What is sleep apnea?
Apnea is a medical word for "not breathing." Sleep apnea is when your breathing slows or stops for a short time while you're sleeping and then restarts.
This happens over and over each time you sleep, often many times an hour. You wake up partway when your breathing stops. When you wake up, you start breathing again. Usually you don't remember waking up. However, it still breaks up a good night's sleep.
People with sleep apnea usually snore loudly at night and are very tired during the day
Doctors usually do a sleep study if they suspect sleep apnea
Doctors may treat you with a breathing machine connected to a mask (CPAP machine How do doctors treat sleep apnea? ), with a mouthpiece, or sometimes with surgery
If you're not treated, you have an increased risk of high blood pressure High Blood Pressure Each heart beat pushes blood through your arteries. Arteries are the blood vessels that carry blood from your heart to your body. Blood pressure is the pressure of blood in your arteries. Without... read more , stroke Stroke A stroke is a sudden brain problem that happens when a blood vessel in your brain either gets blocked or breaks open and bleeds. Part of your brain stops getting blood. Brain tissue that doesn't... read more , and heart disease Overview of Coronary Artery Disease (CAD) The heart is a muscle that pumps blood. Like all muscles, the heart needs a steady supply of blood to work. Blood that pumps through the heart doesn't feed the heart muscle. Instead the heart... read more
What causes sleep apnea?
Obstructive sleep apnea is the most common type. It happens when your throat closes up when your muscles relax during sleep.
Your risk of having obstructive sleep apnea is higher if the back of your mouth and throat is narrow to begin with. This is more common if you:
Have a short, thick neck and round head
Have a large tongue, adenoids (tissue at the back of your throat where your throat and nasal passages meet), or tonsils (tissue on both sides of your throat)
Your body is more likely to be built this way if you:
Are a man
Other risk factors for sleep apnea include:
Drinking large amounts of alcohol
Using sedatives (medicines to help you sleep or be calm)
What are the symptoms of sleep apnea?
You don't usually notice anything wrong while you're sleeping, but someone sleeping in your room probably does. That person may hear you:
Make gasping, gurgling, or choking sounds
Snore very loudly
Stop breathing for 10 seconds or more at a time
Be very restless in bed
Even though you don't notice anything while you sleep, you may feel bad during the day. You may:
Have a headache when you wake up
Feel sleepy, weak, and tired all day
Think slowly and have trouble concentrating
Fall asleep during the day when you want to be awake, such as at work or while driving
Most adults who snore don't have obstructive sleep apnea. But if you have sleep apnea, you're likely to snore.
Complications of obstructive sleep apnea
You don't get enough oxygen during the times you're not breathing. Because you start breathing again, this isn't enough to hurt you right away. However, after a while, the low oxygen levels can cause problems:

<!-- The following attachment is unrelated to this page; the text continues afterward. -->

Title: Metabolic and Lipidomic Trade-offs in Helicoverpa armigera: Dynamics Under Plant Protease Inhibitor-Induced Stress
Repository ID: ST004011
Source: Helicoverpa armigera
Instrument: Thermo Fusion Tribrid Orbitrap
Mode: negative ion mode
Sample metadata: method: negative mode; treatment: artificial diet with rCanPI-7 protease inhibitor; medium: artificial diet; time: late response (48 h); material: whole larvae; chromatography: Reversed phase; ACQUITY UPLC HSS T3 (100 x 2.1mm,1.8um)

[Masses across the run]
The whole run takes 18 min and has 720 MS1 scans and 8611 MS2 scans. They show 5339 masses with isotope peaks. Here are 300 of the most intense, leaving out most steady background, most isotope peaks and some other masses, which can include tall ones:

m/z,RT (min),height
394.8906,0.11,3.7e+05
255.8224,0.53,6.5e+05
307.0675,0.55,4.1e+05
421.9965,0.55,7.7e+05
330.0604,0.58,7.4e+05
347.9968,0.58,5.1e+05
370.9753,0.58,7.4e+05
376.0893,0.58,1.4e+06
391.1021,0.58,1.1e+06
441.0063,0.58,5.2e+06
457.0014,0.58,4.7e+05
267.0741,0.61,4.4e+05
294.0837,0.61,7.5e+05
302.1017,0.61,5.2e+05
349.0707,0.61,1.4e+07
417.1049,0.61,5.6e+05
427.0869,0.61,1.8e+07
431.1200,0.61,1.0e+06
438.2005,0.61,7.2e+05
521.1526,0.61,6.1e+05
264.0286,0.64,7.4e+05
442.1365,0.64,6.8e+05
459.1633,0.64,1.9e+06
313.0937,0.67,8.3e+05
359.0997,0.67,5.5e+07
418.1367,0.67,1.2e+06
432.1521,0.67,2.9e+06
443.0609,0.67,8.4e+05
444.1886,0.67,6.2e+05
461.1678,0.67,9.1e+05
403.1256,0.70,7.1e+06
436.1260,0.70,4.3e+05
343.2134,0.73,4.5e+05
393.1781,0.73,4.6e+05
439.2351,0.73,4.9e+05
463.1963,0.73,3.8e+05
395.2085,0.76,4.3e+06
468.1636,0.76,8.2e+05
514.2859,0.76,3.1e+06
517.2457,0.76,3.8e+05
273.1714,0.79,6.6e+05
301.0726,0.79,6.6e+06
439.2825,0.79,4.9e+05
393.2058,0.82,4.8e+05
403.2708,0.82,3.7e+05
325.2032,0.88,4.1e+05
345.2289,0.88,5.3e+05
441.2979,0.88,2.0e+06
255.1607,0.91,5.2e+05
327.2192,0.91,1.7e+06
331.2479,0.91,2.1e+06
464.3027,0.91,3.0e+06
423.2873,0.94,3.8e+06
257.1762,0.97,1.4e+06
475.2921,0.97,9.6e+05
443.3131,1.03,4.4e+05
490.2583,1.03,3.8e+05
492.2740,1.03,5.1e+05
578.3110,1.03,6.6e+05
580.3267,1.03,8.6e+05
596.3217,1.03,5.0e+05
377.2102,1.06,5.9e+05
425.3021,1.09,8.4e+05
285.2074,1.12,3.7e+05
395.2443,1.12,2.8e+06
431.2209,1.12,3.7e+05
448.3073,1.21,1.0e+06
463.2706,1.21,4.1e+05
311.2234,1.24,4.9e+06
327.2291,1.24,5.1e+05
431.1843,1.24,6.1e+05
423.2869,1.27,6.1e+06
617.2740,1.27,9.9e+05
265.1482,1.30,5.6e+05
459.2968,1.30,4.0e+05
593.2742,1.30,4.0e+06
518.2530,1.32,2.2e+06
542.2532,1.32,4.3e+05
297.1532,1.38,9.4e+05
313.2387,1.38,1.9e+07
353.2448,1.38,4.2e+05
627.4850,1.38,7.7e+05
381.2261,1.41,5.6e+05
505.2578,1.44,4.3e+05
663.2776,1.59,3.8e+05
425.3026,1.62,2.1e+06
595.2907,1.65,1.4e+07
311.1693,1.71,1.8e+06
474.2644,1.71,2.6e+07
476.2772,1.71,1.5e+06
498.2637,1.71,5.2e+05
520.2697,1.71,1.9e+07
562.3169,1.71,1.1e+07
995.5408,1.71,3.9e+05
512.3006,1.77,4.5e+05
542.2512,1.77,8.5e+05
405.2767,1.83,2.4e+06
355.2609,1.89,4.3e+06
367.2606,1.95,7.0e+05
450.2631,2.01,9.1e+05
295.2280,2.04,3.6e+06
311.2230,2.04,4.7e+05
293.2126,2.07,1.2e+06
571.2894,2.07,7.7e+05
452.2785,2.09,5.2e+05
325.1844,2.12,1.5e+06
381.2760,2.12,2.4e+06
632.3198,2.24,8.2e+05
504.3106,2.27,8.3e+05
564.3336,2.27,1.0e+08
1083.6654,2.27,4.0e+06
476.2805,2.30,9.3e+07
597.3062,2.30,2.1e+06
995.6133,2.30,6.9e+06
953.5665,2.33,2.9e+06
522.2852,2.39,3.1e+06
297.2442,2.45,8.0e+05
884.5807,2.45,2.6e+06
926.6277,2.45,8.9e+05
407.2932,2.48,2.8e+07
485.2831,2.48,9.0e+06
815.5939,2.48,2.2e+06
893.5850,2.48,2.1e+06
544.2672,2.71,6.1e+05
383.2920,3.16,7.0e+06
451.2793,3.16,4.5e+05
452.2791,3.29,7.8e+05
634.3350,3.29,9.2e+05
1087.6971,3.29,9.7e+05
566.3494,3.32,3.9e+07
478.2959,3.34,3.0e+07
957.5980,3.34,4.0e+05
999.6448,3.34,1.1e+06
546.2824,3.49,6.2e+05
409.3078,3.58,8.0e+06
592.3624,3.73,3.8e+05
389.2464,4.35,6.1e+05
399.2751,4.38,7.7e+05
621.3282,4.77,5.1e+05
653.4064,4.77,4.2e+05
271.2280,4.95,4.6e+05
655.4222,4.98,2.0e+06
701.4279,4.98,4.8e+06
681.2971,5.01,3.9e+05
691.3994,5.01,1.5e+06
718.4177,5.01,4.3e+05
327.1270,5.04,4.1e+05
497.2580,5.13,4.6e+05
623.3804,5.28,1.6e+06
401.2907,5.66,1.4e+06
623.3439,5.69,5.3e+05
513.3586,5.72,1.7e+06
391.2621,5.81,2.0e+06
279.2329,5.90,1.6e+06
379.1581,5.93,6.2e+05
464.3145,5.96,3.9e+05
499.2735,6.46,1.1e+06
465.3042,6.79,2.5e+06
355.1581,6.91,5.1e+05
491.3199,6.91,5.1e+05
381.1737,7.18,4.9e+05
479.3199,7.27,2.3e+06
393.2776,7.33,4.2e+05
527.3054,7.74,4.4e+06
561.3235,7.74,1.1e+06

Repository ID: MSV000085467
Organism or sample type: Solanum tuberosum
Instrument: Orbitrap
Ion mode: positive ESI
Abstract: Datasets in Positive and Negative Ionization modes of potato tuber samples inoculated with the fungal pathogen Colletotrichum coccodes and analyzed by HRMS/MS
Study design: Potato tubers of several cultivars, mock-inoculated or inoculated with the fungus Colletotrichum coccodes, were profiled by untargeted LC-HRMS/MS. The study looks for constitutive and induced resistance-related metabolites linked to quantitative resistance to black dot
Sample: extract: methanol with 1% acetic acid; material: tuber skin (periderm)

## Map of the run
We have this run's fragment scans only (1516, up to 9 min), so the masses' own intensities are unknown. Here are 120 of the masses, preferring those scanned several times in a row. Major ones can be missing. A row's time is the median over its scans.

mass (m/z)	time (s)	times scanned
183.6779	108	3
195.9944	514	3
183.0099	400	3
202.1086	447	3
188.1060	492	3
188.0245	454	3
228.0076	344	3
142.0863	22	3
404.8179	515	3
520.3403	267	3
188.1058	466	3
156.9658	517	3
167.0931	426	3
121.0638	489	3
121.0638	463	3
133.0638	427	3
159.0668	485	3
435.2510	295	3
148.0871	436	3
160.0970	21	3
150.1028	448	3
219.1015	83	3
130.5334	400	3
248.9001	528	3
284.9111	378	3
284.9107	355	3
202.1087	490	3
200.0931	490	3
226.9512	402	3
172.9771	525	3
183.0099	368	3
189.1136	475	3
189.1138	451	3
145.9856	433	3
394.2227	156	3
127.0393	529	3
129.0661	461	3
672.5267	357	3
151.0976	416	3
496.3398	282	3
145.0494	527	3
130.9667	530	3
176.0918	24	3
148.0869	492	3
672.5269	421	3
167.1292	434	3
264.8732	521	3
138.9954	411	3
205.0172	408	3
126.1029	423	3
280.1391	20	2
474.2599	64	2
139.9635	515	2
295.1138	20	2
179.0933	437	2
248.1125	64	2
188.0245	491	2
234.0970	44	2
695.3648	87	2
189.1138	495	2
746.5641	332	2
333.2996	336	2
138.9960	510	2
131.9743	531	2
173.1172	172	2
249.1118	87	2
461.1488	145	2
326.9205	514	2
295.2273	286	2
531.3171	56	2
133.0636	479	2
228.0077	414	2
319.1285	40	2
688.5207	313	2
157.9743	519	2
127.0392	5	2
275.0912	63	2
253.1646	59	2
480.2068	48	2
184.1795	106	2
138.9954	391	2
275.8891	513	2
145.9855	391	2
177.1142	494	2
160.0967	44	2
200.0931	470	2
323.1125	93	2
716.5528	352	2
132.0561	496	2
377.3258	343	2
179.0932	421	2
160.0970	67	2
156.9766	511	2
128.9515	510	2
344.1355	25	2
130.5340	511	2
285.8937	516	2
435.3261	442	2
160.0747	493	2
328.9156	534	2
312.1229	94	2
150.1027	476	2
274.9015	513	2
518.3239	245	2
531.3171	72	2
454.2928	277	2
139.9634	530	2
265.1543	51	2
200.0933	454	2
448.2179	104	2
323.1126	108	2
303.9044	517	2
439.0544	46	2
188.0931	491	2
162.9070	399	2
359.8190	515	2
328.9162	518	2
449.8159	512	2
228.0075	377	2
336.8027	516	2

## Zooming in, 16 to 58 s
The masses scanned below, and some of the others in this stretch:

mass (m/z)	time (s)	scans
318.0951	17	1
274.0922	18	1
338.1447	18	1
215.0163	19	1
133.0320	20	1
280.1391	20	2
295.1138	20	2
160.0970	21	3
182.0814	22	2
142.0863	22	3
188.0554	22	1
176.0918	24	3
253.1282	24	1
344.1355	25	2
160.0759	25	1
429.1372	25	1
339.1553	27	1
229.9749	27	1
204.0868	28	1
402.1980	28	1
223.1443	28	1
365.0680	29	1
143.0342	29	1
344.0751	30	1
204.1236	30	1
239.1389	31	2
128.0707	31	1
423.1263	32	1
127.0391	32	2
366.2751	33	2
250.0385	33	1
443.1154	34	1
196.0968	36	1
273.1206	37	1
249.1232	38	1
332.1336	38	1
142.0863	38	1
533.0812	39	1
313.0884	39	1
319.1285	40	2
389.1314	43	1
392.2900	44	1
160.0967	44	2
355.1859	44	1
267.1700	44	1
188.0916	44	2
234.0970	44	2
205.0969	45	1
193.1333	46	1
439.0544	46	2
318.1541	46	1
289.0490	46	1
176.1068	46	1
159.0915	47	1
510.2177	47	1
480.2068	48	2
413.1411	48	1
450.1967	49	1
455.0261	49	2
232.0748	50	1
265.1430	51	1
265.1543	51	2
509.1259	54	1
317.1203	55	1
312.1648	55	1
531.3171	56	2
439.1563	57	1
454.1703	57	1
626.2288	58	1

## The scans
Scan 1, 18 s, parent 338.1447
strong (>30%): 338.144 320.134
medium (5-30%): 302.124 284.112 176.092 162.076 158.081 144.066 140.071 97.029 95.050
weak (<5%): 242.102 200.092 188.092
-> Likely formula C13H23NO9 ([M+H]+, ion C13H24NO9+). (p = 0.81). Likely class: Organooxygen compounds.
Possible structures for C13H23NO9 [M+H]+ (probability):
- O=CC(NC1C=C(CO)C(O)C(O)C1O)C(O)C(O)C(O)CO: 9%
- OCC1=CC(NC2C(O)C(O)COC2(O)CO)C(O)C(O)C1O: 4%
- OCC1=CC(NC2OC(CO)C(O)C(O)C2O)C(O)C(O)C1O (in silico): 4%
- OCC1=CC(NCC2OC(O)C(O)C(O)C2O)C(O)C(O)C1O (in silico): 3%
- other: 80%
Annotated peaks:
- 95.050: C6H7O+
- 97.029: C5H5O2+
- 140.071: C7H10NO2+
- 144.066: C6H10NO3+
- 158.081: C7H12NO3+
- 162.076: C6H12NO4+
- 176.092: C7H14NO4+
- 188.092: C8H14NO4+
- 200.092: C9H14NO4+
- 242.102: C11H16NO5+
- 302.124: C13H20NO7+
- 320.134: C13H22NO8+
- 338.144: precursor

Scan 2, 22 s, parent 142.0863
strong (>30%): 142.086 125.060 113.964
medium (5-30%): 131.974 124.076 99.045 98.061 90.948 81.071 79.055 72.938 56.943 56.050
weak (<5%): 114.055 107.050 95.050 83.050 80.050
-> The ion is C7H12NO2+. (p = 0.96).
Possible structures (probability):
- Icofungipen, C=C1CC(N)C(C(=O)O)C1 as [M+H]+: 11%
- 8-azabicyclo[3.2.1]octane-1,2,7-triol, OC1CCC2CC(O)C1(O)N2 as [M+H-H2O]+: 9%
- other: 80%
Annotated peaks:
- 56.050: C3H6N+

Increased risk of stroke Stroke A stroke is a sudden brain problem that happens when a blood vessel in your brain either gets blocked or breaks open and bleeds. Part of your brain stops getting blood. Brain tissue that doesn't... read more , heart attack Heart Attack A heart attack is when blood flow to part of your heart is suddenly blocked and some of your heart muscle dies. Doctors use the term myocardial infarction to refer to a heart attack. Myocardium... read more , and heart rhythm problems Overview of Abnormal Heart Rhythms Your heart is a muscle that pumps blood through your body. Your heart rate is how fast your heart beats. Your heart should always have a regular, rhythmic beat, like the ticking of a clock.... read more
Sometimes, premature death
How can doctors tell if I have sleep apnea?
Your doctor will usually do a test while you're sleeping. The test is called polysomnography Testing or a "sleep study."
You may have to go to a special sleep center for the sleep study. Sometimes your doctor will have you do a simpler version at home. In both cases, you'll wear monitors on your head, body, and hand while you sleep. The monitors track your:
Oxygen level in your blood
Breathing while you're asleep
These tests don't hurt, but you may find it hard to sleep with all the monitors. Technicians watch you on a video monitor.
Doctors may do other tests to see if your sleep apnea is causing other problems, such as heart problems.
How do doctors treat sleep apnea?
To treat obstructive sleep apnea, your doctor may:
Give you a CPAP machine to help you breathe while you sleep
Give you a mouthpiece that helps keep your airway open during sleep
Sometimes do surgery on the back of your mouth to remove and reshape tissue
Surgically place a device to help keep your airway open
A CPAP machine pushes air into your throat through a mask. The pressurized air keeps your throat from closing. There are different masks. Some cover your mouth and nose. Others cover only your nose or fit inside your nose (like nose plugs). CPAP works very well, but many people aren't able to sleep well because of the mask.
Mouthpieces are plastic devices that fit over your teeth. You wear them at night. They're a little like the mouth guards that some athletes wear for sports. The mouthpieces are adjusted to pull your jaw forward. Pulling your jaw forward helps keep your throat from closing. A dentist makes the mouthpiece specially to fit your mouth.
Doctors will also have you do other things:
Lose weight if you're overweight or obese
Avoid drinking alcohol
Avoid medicines that cause drowsiness before bed
Sleep on your side or raise the head of your bed
Sometimes, take medicine to help you stay awake during the day